The verdict: There’s a flavor note that classic European-made lagers tend to have that I can’t adequately put into words. It may be a function of Old World yeast strains, or water chemistry, or proprietary malts, but it’s there, and it’s something you immediately pick up in Czechvar, otherwise known as Budweiser Budvar. Yes, this is the beer that Anheuser ripped off for their own Budweiser way back 1876, and have been ever since. Unsurprisingly, the original is far superior, balancing sweeter, malt breadiness with a charge of classically spicy Czech hops. There’s just no missing where this beer is from—every single tasting sheet confirms as much. Of all the beers we tasted, there wasn’t another that was so obviously a continental pilsner, and a classic one.
2. Summit 30th Anniversary Keller Pils
City: Saint Paul, MN
The verdict: Summit easily wins the award for biggest surprise of this particular tasting. They were the only brewery to enter more than one pils, because apparently they knew something we didn’t—that they’re cranking out some seriously underrated lagers. This just feels like one that a lot of thought went into, which would make sense for a nontraditional anniversary brew. It’s complex in every area that we want to see complexity—clean maltiness with bready and toasted notes, coupled with floral and distinctly lemony citrus hops, in excellent balance. There’s even an odd note that is almost like a touch of salinity, of the sort that one might see in a lot of current American goses, and a fruity yeast note that has a bit of banana-like ripeness. It doesn’t really taste like a “new” beer; it tastes like a beloved beer that some German-influenced brewery has been making and honing for decades.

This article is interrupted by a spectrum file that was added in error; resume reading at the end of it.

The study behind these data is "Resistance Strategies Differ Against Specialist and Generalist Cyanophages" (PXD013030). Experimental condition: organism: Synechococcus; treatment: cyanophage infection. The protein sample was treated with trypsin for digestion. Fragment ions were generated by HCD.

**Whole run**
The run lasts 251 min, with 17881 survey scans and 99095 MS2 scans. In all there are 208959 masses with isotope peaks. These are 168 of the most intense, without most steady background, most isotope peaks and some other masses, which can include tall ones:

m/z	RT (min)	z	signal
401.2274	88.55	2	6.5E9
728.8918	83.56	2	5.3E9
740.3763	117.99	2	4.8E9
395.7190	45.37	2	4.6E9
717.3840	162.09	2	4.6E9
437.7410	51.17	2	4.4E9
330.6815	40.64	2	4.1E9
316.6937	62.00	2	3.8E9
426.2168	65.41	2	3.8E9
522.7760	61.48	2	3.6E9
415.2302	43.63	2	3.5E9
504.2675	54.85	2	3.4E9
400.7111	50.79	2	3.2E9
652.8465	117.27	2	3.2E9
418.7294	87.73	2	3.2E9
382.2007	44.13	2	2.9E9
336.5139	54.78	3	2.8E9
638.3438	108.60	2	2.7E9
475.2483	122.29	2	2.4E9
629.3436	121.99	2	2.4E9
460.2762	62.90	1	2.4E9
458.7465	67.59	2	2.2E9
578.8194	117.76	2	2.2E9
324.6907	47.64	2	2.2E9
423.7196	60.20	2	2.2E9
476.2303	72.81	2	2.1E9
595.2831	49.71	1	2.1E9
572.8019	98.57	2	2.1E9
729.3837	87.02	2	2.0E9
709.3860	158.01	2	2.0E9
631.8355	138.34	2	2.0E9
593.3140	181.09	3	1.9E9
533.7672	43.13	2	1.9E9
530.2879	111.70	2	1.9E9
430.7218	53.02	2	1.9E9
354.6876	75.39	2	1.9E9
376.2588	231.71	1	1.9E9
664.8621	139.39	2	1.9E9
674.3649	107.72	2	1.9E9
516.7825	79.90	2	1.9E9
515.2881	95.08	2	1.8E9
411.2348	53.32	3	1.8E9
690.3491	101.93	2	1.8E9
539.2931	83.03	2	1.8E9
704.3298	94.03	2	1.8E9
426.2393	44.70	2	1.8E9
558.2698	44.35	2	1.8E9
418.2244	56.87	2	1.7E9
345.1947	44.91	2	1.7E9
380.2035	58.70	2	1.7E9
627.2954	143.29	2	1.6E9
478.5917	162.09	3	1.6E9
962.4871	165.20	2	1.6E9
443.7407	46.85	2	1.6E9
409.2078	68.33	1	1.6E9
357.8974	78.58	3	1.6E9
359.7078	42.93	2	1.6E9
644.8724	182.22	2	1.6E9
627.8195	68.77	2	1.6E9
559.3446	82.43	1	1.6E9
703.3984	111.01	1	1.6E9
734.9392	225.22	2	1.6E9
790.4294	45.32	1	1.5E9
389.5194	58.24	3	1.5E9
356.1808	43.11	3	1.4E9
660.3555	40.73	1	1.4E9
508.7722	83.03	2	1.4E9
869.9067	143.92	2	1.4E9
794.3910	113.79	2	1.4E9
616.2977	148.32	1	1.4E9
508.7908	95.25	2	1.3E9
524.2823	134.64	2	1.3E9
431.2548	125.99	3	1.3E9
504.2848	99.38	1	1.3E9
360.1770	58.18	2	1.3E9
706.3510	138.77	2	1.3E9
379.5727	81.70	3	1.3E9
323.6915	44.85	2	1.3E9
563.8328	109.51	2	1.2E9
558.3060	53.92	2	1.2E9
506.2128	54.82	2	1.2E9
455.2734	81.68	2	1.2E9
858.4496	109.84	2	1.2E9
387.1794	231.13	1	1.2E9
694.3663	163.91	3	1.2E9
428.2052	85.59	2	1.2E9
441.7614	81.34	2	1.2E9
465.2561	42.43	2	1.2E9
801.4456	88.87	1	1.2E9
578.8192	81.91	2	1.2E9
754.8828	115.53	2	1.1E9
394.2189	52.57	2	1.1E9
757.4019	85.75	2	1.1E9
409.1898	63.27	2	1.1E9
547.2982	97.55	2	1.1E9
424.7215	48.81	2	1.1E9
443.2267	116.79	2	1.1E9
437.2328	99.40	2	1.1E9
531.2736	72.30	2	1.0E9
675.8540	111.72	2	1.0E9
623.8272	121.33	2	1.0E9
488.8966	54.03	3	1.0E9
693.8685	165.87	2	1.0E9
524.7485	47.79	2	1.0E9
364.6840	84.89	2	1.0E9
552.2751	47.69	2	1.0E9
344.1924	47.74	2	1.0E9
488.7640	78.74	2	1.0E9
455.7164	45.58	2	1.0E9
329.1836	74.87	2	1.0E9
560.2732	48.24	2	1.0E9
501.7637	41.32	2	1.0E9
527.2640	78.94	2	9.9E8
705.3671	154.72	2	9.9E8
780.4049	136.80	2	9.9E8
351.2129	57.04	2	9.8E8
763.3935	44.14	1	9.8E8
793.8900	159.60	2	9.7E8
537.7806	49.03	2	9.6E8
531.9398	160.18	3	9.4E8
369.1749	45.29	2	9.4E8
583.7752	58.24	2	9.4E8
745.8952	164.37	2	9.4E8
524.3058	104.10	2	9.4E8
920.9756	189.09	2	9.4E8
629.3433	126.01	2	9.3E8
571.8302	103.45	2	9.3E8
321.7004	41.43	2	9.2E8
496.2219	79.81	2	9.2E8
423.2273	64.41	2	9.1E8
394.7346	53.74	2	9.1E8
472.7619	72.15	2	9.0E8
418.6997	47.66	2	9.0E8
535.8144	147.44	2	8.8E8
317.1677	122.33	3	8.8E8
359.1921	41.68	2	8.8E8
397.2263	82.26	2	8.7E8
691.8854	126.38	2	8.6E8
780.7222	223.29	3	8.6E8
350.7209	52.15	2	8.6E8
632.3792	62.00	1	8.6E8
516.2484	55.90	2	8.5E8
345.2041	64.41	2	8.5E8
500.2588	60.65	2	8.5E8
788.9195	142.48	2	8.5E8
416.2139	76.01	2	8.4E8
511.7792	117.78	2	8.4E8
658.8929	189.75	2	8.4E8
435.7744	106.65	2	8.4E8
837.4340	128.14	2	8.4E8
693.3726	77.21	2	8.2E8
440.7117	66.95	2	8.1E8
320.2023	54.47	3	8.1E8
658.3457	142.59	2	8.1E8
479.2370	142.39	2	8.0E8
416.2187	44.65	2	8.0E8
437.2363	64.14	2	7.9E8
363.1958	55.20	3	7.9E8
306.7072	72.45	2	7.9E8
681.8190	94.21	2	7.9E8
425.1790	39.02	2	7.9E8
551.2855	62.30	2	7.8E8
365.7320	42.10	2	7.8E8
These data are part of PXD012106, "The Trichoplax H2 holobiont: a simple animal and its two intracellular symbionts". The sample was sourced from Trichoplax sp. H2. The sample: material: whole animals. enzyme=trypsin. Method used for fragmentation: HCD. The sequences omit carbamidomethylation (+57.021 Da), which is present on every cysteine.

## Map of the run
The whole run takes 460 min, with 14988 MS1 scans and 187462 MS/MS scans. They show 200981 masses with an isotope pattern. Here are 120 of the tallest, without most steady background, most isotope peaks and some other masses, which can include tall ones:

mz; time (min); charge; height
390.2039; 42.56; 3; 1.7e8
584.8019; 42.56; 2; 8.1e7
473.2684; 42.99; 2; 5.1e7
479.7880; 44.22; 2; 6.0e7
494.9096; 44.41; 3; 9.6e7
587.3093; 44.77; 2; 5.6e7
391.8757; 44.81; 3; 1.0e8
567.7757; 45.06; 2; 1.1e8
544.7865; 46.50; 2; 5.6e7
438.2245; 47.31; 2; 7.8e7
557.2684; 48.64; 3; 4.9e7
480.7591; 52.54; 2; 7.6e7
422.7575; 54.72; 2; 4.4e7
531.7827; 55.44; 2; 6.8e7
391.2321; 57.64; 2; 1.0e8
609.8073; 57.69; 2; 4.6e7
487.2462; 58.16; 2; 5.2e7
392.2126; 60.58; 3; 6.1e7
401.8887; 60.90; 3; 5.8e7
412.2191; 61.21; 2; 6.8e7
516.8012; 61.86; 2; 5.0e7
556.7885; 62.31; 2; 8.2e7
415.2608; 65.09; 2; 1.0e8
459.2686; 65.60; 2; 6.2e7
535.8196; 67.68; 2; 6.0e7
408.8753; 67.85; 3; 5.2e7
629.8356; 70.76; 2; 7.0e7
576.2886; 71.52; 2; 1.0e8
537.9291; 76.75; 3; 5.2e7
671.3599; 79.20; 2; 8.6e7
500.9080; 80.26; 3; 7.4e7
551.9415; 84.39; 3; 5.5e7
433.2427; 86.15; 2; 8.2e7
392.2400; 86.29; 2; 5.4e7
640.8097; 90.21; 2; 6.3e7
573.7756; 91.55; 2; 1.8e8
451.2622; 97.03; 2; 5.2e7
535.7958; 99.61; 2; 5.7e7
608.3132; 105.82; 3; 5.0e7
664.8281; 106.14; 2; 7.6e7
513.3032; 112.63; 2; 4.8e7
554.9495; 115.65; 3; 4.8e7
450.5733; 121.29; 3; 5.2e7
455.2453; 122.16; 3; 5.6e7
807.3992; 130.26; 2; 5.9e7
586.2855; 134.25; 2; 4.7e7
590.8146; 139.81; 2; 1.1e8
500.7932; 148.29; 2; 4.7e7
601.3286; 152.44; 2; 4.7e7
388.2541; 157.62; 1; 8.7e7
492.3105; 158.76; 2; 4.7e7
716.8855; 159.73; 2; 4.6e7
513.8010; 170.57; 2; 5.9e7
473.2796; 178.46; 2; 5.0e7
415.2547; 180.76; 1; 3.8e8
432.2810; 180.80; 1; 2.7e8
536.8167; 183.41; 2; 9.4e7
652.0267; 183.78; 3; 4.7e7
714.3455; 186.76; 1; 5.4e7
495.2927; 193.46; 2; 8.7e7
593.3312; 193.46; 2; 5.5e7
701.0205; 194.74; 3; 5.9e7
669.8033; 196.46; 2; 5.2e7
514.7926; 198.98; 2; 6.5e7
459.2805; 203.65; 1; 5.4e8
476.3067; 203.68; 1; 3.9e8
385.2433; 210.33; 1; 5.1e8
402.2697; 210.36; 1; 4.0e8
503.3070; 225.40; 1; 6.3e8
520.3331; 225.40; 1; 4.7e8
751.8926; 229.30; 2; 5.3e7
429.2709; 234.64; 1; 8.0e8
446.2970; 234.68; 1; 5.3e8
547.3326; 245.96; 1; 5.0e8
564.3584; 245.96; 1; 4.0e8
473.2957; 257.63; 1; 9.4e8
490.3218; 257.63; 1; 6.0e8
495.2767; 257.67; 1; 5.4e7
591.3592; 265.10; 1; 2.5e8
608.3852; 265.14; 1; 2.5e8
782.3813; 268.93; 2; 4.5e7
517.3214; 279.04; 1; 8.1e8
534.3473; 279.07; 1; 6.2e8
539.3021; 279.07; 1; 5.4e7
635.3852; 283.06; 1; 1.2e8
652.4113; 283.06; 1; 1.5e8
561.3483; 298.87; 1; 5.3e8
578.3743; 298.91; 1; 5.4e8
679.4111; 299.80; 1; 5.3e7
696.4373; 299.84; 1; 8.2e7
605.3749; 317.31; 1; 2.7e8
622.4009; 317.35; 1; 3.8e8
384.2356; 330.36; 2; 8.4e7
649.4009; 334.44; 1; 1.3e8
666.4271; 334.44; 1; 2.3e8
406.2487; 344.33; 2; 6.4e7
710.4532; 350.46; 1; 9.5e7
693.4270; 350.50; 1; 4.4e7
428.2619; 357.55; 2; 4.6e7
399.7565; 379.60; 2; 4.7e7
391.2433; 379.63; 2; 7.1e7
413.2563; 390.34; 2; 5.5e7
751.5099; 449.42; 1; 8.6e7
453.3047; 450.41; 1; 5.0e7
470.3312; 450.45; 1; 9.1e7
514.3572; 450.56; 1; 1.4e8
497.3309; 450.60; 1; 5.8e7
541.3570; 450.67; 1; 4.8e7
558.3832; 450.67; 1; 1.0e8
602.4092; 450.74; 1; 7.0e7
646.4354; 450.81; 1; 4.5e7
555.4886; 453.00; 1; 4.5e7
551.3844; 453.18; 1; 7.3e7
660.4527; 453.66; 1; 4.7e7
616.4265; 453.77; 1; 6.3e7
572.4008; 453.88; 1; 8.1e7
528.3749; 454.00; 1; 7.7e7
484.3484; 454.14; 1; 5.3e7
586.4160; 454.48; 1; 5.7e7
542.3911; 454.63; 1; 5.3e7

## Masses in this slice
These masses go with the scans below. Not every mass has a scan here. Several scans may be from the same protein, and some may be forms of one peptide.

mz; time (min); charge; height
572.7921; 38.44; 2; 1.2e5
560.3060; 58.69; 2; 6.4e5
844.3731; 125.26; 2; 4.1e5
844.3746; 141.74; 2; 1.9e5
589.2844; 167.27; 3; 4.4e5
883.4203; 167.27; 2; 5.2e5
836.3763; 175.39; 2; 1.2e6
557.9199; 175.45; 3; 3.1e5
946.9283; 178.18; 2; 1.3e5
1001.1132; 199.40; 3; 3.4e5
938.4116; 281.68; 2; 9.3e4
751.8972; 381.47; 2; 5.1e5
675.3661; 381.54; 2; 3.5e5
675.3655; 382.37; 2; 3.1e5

1. Urban Chestnut Stammtisch
City: St. Louis, MO
The verdict: I’d say we’re surprised, but honestly, we’re not. Urban Chestnut, who we just wrote about as Missouri’s most underrated brewery, simply makes superlative German beer styles, and there’s no denying it. Whether it’s a hefeweizen or zwickelbier or pilsner, they are experts at handling the subtleties of German styles, especially those that are dependent upon malt complexity.
What this brewery manages to do on the regular is wring unique flavor out of ingredients that literally everyone uses. What are they doing to get this kind of perfectly balanced bready, grainy flavor profile out of simple pilsner malt? I have no idea, but there’s a degree of malt complexity in most of their German beer styles that makes those beers pop. In Stammtisch, that maltiness is balanced by wonderfully floral, perfumey, evocative hops that dominate the nose before slowly ceding to malt on the palate. It’s an extremely clean, crisp German pilsner that strikes the ideal balance between drinkability and character—a hoppy beer that would never overwhelm the palate of a hop-averse drinker, and provides a little bit of something for everyone. It’s just a delicious pilsner.
Jim Vorel is Paste’s resident beer guru, and he’s deep in the pilsner-soaked dog days of Georgian summer. You can follow him on Twitter.